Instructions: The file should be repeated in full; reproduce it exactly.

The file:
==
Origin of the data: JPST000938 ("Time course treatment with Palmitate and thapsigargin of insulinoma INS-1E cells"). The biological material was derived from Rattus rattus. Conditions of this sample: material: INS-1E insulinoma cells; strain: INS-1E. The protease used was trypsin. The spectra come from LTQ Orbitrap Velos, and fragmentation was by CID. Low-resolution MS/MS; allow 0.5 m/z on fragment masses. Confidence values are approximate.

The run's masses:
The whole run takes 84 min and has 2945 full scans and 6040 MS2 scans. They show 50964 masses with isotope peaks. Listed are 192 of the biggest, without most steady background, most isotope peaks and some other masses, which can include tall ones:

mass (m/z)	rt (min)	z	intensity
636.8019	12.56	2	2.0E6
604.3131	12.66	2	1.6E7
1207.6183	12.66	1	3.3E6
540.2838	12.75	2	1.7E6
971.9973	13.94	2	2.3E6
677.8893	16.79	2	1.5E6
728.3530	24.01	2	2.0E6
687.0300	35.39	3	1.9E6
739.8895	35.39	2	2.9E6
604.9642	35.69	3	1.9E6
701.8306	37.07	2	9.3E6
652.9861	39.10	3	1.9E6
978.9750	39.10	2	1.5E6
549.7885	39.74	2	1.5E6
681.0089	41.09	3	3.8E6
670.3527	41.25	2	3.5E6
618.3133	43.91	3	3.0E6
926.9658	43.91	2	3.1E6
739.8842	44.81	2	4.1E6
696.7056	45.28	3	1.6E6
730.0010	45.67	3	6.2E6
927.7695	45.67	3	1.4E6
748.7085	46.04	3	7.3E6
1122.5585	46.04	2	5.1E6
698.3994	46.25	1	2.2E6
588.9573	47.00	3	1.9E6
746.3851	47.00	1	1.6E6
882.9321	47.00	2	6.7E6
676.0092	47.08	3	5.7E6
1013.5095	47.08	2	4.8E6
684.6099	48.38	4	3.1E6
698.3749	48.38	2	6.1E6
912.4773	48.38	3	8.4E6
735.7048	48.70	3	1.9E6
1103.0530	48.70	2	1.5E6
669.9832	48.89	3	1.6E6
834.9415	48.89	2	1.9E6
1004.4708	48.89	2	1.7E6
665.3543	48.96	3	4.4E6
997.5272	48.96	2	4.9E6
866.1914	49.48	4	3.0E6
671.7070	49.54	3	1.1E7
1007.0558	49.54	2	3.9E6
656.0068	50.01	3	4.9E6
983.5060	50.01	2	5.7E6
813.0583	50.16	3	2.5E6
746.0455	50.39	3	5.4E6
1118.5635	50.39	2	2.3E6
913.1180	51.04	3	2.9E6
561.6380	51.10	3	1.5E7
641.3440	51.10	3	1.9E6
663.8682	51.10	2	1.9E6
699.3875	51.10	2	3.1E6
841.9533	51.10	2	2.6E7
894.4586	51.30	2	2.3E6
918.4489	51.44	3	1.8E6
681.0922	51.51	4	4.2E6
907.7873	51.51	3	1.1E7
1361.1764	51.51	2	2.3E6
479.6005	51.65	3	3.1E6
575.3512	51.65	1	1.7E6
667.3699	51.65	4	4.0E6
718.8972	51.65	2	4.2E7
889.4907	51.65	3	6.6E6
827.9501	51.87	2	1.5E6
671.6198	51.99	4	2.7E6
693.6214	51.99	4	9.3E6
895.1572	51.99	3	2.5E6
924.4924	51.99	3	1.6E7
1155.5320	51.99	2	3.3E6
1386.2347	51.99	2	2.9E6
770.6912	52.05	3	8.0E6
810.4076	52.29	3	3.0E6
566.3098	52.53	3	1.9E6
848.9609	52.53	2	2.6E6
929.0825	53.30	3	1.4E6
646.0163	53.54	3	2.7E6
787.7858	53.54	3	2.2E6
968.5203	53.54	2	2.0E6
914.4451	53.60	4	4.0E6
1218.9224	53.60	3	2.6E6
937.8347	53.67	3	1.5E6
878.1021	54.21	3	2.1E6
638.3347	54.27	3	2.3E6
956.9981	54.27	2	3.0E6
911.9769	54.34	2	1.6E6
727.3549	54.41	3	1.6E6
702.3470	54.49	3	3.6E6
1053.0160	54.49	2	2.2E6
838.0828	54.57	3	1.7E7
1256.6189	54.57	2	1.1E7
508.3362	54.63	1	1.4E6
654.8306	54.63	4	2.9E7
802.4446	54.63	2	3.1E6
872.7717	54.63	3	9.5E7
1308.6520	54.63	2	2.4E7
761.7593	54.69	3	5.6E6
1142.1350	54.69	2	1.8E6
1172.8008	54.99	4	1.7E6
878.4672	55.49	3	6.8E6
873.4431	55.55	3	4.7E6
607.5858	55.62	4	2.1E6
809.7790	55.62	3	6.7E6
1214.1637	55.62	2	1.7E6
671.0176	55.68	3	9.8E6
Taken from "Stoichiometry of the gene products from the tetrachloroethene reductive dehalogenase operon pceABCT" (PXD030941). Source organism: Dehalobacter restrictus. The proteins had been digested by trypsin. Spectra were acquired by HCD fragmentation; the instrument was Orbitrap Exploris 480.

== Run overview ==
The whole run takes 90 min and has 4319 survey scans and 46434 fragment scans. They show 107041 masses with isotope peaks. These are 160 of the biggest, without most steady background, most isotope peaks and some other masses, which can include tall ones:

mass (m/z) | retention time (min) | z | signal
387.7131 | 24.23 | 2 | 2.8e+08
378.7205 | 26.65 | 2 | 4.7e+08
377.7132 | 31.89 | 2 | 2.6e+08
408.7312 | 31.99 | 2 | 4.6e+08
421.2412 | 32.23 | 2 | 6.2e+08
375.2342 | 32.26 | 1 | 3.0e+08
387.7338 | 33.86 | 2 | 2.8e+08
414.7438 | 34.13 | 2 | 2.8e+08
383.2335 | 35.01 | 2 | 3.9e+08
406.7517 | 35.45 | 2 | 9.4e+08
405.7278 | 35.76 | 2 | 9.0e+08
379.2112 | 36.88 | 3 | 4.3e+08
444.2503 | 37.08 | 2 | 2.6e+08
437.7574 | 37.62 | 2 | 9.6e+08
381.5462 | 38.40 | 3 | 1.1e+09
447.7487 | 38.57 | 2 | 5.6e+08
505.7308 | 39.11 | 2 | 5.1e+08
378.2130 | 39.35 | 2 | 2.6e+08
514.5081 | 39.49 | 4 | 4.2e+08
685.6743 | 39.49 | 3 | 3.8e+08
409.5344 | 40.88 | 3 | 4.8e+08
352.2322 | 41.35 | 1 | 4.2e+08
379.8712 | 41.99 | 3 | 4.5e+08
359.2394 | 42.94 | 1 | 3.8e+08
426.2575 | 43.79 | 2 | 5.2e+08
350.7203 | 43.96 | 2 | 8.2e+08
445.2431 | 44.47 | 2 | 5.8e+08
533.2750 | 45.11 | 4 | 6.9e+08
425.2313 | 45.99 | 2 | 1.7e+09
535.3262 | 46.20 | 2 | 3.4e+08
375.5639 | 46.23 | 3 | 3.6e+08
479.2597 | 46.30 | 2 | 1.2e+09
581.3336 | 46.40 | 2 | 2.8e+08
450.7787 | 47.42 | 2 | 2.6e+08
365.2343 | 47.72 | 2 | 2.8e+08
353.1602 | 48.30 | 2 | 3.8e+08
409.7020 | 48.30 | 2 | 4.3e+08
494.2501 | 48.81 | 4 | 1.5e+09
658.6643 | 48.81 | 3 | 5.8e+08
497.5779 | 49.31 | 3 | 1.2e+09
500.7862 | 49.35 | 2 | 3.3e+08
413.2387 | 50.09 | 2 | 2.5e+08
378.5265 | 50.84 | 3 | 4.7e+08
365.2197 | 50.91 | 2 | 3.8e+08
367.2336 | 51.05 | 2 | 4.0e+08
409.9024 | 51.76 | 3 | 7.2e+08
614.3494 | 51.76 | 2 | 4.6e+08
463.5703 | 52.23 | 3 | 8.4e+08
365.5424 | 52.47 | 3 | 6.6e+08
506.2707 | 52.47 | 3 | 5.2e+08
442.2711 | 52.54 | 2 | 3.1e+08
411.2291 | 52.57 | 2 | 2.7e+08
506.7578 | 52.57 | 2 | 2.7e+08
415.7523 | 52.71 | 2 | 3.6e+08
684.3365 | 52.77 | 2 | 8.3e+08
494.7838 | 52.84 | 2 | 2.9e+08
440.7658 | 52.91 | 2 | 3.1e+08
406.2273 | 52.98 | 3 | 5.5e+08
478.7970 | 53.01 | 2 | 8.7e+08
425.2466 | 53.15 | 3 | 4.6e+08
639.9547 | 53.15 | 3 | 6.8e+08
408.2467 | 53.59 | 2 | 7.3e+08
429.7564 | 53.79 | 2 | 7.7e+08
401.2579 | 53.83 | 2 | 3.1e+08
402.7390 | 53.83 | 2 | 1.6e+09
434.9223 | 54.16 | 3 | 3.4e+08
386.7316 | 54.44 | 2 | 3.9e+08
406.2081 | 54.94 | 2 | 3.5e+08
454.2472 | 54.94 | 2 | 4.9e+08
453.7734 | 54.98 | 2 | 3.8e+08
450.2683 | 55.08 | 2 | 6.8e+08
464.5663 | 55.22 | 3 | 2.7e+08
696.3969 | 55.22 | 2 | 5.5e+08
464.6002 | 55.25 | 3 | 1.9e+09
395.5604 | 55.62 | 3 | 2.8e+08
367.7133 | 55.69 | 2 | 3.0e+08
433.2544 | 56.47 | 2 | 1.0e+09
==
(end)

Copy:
Origin of the data: JPST000938 ("Time course treatment with Palmitate and thapsigargin of insulinoma INS-1E cells"). The biological material was derived from Rattus rattus. Conditions of this sample: material: INS-1E insulinoma cells; strain: INS-1E. The protease used was trypsin. The spectra come from LTQ Orbitrap Velos, and fragmentation was by CID. Low-resolution MS/MS; allow 0.5 m/z on fragment masses. Confidence values are approximate.

The run's masses:
The whole run takes 84 min and has 2945 full scans and 6040 MS2 scans. They show 50964 masses with isotope peaks. Listed are 192 of the biggest, without most steady background, most isotope peaks and some other masses, which can include tall ones:

mass (m/z)	rt (min)	z	intensity
636.8019	12.56	2	2.0E6
604.3131	12.66	2	1.6E7
1207.6183	12.66	1	3.3E6
540.2838	12.75	2	1.7E6
971.9973	13.94	2	2.3E6
677.8893	16.79	2	1.5E6
728.3530	24.01	2	2.0E6
687.0300	35.39	3	1.9E6
739.8895	35.39	2	2.9E6
604.9642	35.69	3	1.9E6
701.8306	37.07	2	9.3E6
652.9861	39.10	3	1.9E6
978.9750	39.10	2	1.5E6
549.7885	39.74	2	1.5E6
681.0089	41.09	3	3.8E6
670.3527	41.25	2	3.5E6
618.3133	43.91	3	3.0E6
926.9658	43.91	2	3.1E6
739.8842	44.81	2	4.1E6
696.7056	45.28	3	1.6E6
730.0010	45.67	3	6.2E6
927.7695	45.67	3	1.4E6
748.7085	46.04	3	7.3E6
1122.5585	46.04	2	5.1E6
698.3994	46.25	1	2.2E6
588.9573	47.00	3	1.9E6
746.3851	47.00	1	1.6E6
882.9321	47.00	2	6.7E6
676.0092	47.08	3	5.7E6
1013.5095	47.08	2	4.8E6
684.6099	48.38	4	3.1E6
698.3749	48.38	2	6.1E6
912.4773	48.38	3	8.4E6
735.7048	48.70	3	1.9E6
1103.0530	48.70	2	1.5E6
669.9832	48.89	3	1.6E6
834.9415	48.89	2	1.9E6
1004.4708	48.89	2	1.7E6
665.3543	48.96	3	4.4E6
997.5272	48.96	2	4.9E6
866.1914	49.48	4	3.0E6
671.7070	49.54	3	1.1E7
1007.0558	49.54	2	3.9E6
656.0068	50.01	3	4.9E6
983.5060	50.01	2	5.7E6
813.0583	50.16	3	2.5E6
746.0455	50.39	3	5.4E6
1118.5635	50.39	2	2.3E6
913.1180	51.04	3	2.9E6
561.6380	51.10	3	1.5E7
641.3440	51.10	3	1.9E6
663.8682	51.10	2	1.9E6
699.3875	51.10	2	3.1E6
841.9533	51.10	2	2.6E7
894.4586	51.30	2	2.3E6
918.4489	51.44	3	1.8E6
681.0922	51.51	4	4.2E6
907.7873	51.51	3	1.1E7
1361.1764	51.51	2	2.3E6
479.6005	51.65	3	3.1E6
575.3512	51.65	1	1.7E6
667.3699	51.65	4	4.0E6
718.8972	51.65	2	4.2E7
889.4907	51.65	3	6.6E6
827.9501	51.87	2	1.5E6
671.6198	51.99	4	2.7E6
693.6214	51.99	4	9.3E6
895.1572	51.99	3	2.5E6
924.4924	51.99	3	1.6E7
1155.5320	51.99	2	3.3E6
1386.2347	51.99	2	2.9E6
770.6912	52.05	3	8.0E6
810.4076	52.29	3	3.0E6
566.3098	52.53	3	1.9E6
848.9609	52.53	2	2.6E6
929.0825	53.30	3	1.4E6
646.0163	53.54	3	2.7E6
787.7858	53.54	3	2.2E6
968.5203	53.54	2	2.0E6
914.4451	53.60	4	4.0E6
1218.9224	53.60	3	2.6E6
937.8347	53.67	3	1.5E6
878.1021	54.21	3	2.1E6
638.3347	54.27	3	2.3E6
956.9981	54.27	2	3.0E6
911.9769	54.34	2	1.6E6
727.3549	54.41	3	1.6E6
702.3470	54.49	3	3.6E6
1053.0160	54.49	2	2.2E6
838.0828	54.57	3	1.7E7
1256.6189	54.57	2	1.1E7
508.3362	54.63	1	1.4E6
654.8306	54.63	4	2.9E7
802.4446	54.63	2	3.1E6
872.7717	54.63	3	9.5E7
1308.6520	54.63	2	2.4E7
761.7593	54.69	3	5.6E6
1142.1350	54.69	2	1.8E6
1172.8008	54.99	4	1.7E6
878.4672	55.49	3	6.8E6
873.4431	55.55	3	4.7E6
607.5858	55.62	4	2.1E6
809.7790	55.62	3	6.7E6
1214.1637	55.62	2	1.7E6
671.0176	55.68	3	9.8E6
Taken from "Stoichiometry of the gene products from the tetrachloroethene reductive dehalogenase operon pceABCT" (PXD030941). Source organism: Dehalobacter restrictus. The proteins had been digested by trypsin. Spectra were acquired by HCD fragmentation; the instrument was Orbitrap Exploris 480.

== Run overview ==
The whole run takes 90 min and has 4319 survey scans and 46434 fragment scans. They show 107041 masses with isotope peaks. These are 160 of the biggest, without most steady background, most isotope peaks and some other masses, which can include tall ones:

mass (m/z) | retention time (min) | z | signal
387.7131 | 24.23 | 2 | 2.8e+08
378.7205 | 26.65 | 2 | 4.7e+08
377.7132 | 31.89 | 2 | 2.6e+08
408.7312 | 31.99 | 2 | 4.6e+08
421.2412 | 32.23 | 2 | 6.2e+08
375.2342 | 32.26 | 1 | 3.0e+08
387.7338 | 33.86 | 2 | 2.8e+08
414.7438 | 34.13 | 2 | 2.8e+08
383.2335 | 35.01 | 2 | 3.9e+08
406.7517 | 35.45 | 2 | 9.4e+08
405.7278 | 35.76 | 2 | 9.0e+08
379.2112 | 36.88 | 3 | 4.3e+08
444.2503 | 37.08 | 2 | 2.6e+08
437.7574 | 37.62 | 2 | 9.6e+08
381.5462 | 38.40 | 3 | 1.1e+09
447.7487 | 38.57 | 2 | 5.6e+08
505.7308 | 39.11 | 2 | 5.1e+08
378.2130 | 39.35 | 2 | 2.6e+08
514.5081 | 39.49 | 4 | 4.2e+08
685.6743 | 39.49 | 3 | 3.8e+08
409.5344 | 40.88 | 3 | 4.8e+08
352.2322 | 41.35 | 1 | 4.2e+08
379.8712 | 41.99 | 3 | 4.5e+08
359.2394 | 42.94 | 1 | 3.8e+08
426.2575 | 43.79 | 2 | 5.2e+08
350.7203 | 43.96 | 2 | 8.2e+08
445.2431 | 44.47 | 2 | 5.8e+08
533.2750 | 45.11 | 4 | 6.9e+08
425.2313 | 45.99 | 2 | 1.7e+09
535.3262 | 46.20 | 2 | 3.4e+08
375.5639 | 46.23 | 3 | 3.6e+08
479.2597 | 46.30 | 2 | 1.2e+09
581.3336 | 46.40 | 2 | 2.8e+08
450.7787 | 47.42 | 2 | 2.6e+08
365.2343 | 47.72 | 2 | 2.8e+08
353.1602 | 48.30 | 2 | 3.8e+08
409.7020 | 48.30 | 2 | 4.3e+08
494.2501 | 48.81 | 4 | 1.5e+09
658.6643 | 48.81 | 3 | 5.8e+08
497.5779 | 49.31 | 3 | 1.2e+09
500.7862 | 49.35 | 2 | 3.3e+08
413.2387 | 50.09 | 2 | 2.5e+08
378.5265 | 50.84 | 3 | 4.7e+08
365.2197 | 50.91 | 2 | 3.8e+08
367.2336 | 51.05 | 2 | 4.0e+08
409.9024 | 51.76 | 3 | 7.2e+08
614.3494 | 51.76 | 2 | 4.6e+08
463.5703 | 52.23 | 3 | 8.4e+08
365.5424 | 52.47 | 3 | 6.6e+08
506.2707 | 52.47 | 3 | 5.2e+08
442.2711 | 52.54 | 2 | 3.1e+08
411.2291 | 52.57 | 2 | 2.7e+08
506.7578 | 52.57 | 2 | 2.7e+08
415.7523 | 52.71 | 2 | 3.6e+08
684.3365 | 52.77 | 2 | 8.3e+08
494.7838 | 52.84 | 2 | 2.9e+08
440.7658 | 52.91 | 2 | 3.1e+08
406.2273 | 52.98 | 3 | 5.5e+08
478.7970 | 53.01 | 2 | 8.7e+08
425.2466 | 53.15 | 3 | 4.6e+08
639.9547 | 53.15 | 3 | 6.8e+08
408.2467 | 53.59 | 2 | 7.3e+08
429.7564 | 53.79 | 2 | 7.7e+08
401.2579 | 53.83 | 2 | 3.1e+08
402.7390 | 53.83 | 2 | 1.6e+09
434.9223 | 54.16 | 3 | 3.4e+08
386.7316 | 54.44 | 2 | 3.9e+08
406.2081 | 54.94 | 2 | 3.5e+08
454.2472 | 54.94 | 2 | 4.9e+08
453.7734 | 54.98 | 2 | 3.8e+08
450.2683 | 55.08 | 2 | 6.8e+08
464.5663 | 55.22 | 3 | 2.7e+08
696.3969 | 55.22 | 2 | 5.5e+08
464.6002 | 55.25 | 3 | 1.9e+09
395.5604 | 55.62 | 3 | 2.8e+08
367.7133 | 55.69 | 2 | 3.0e+08
433.2544 | 56.47 | 2 | 1.0e+09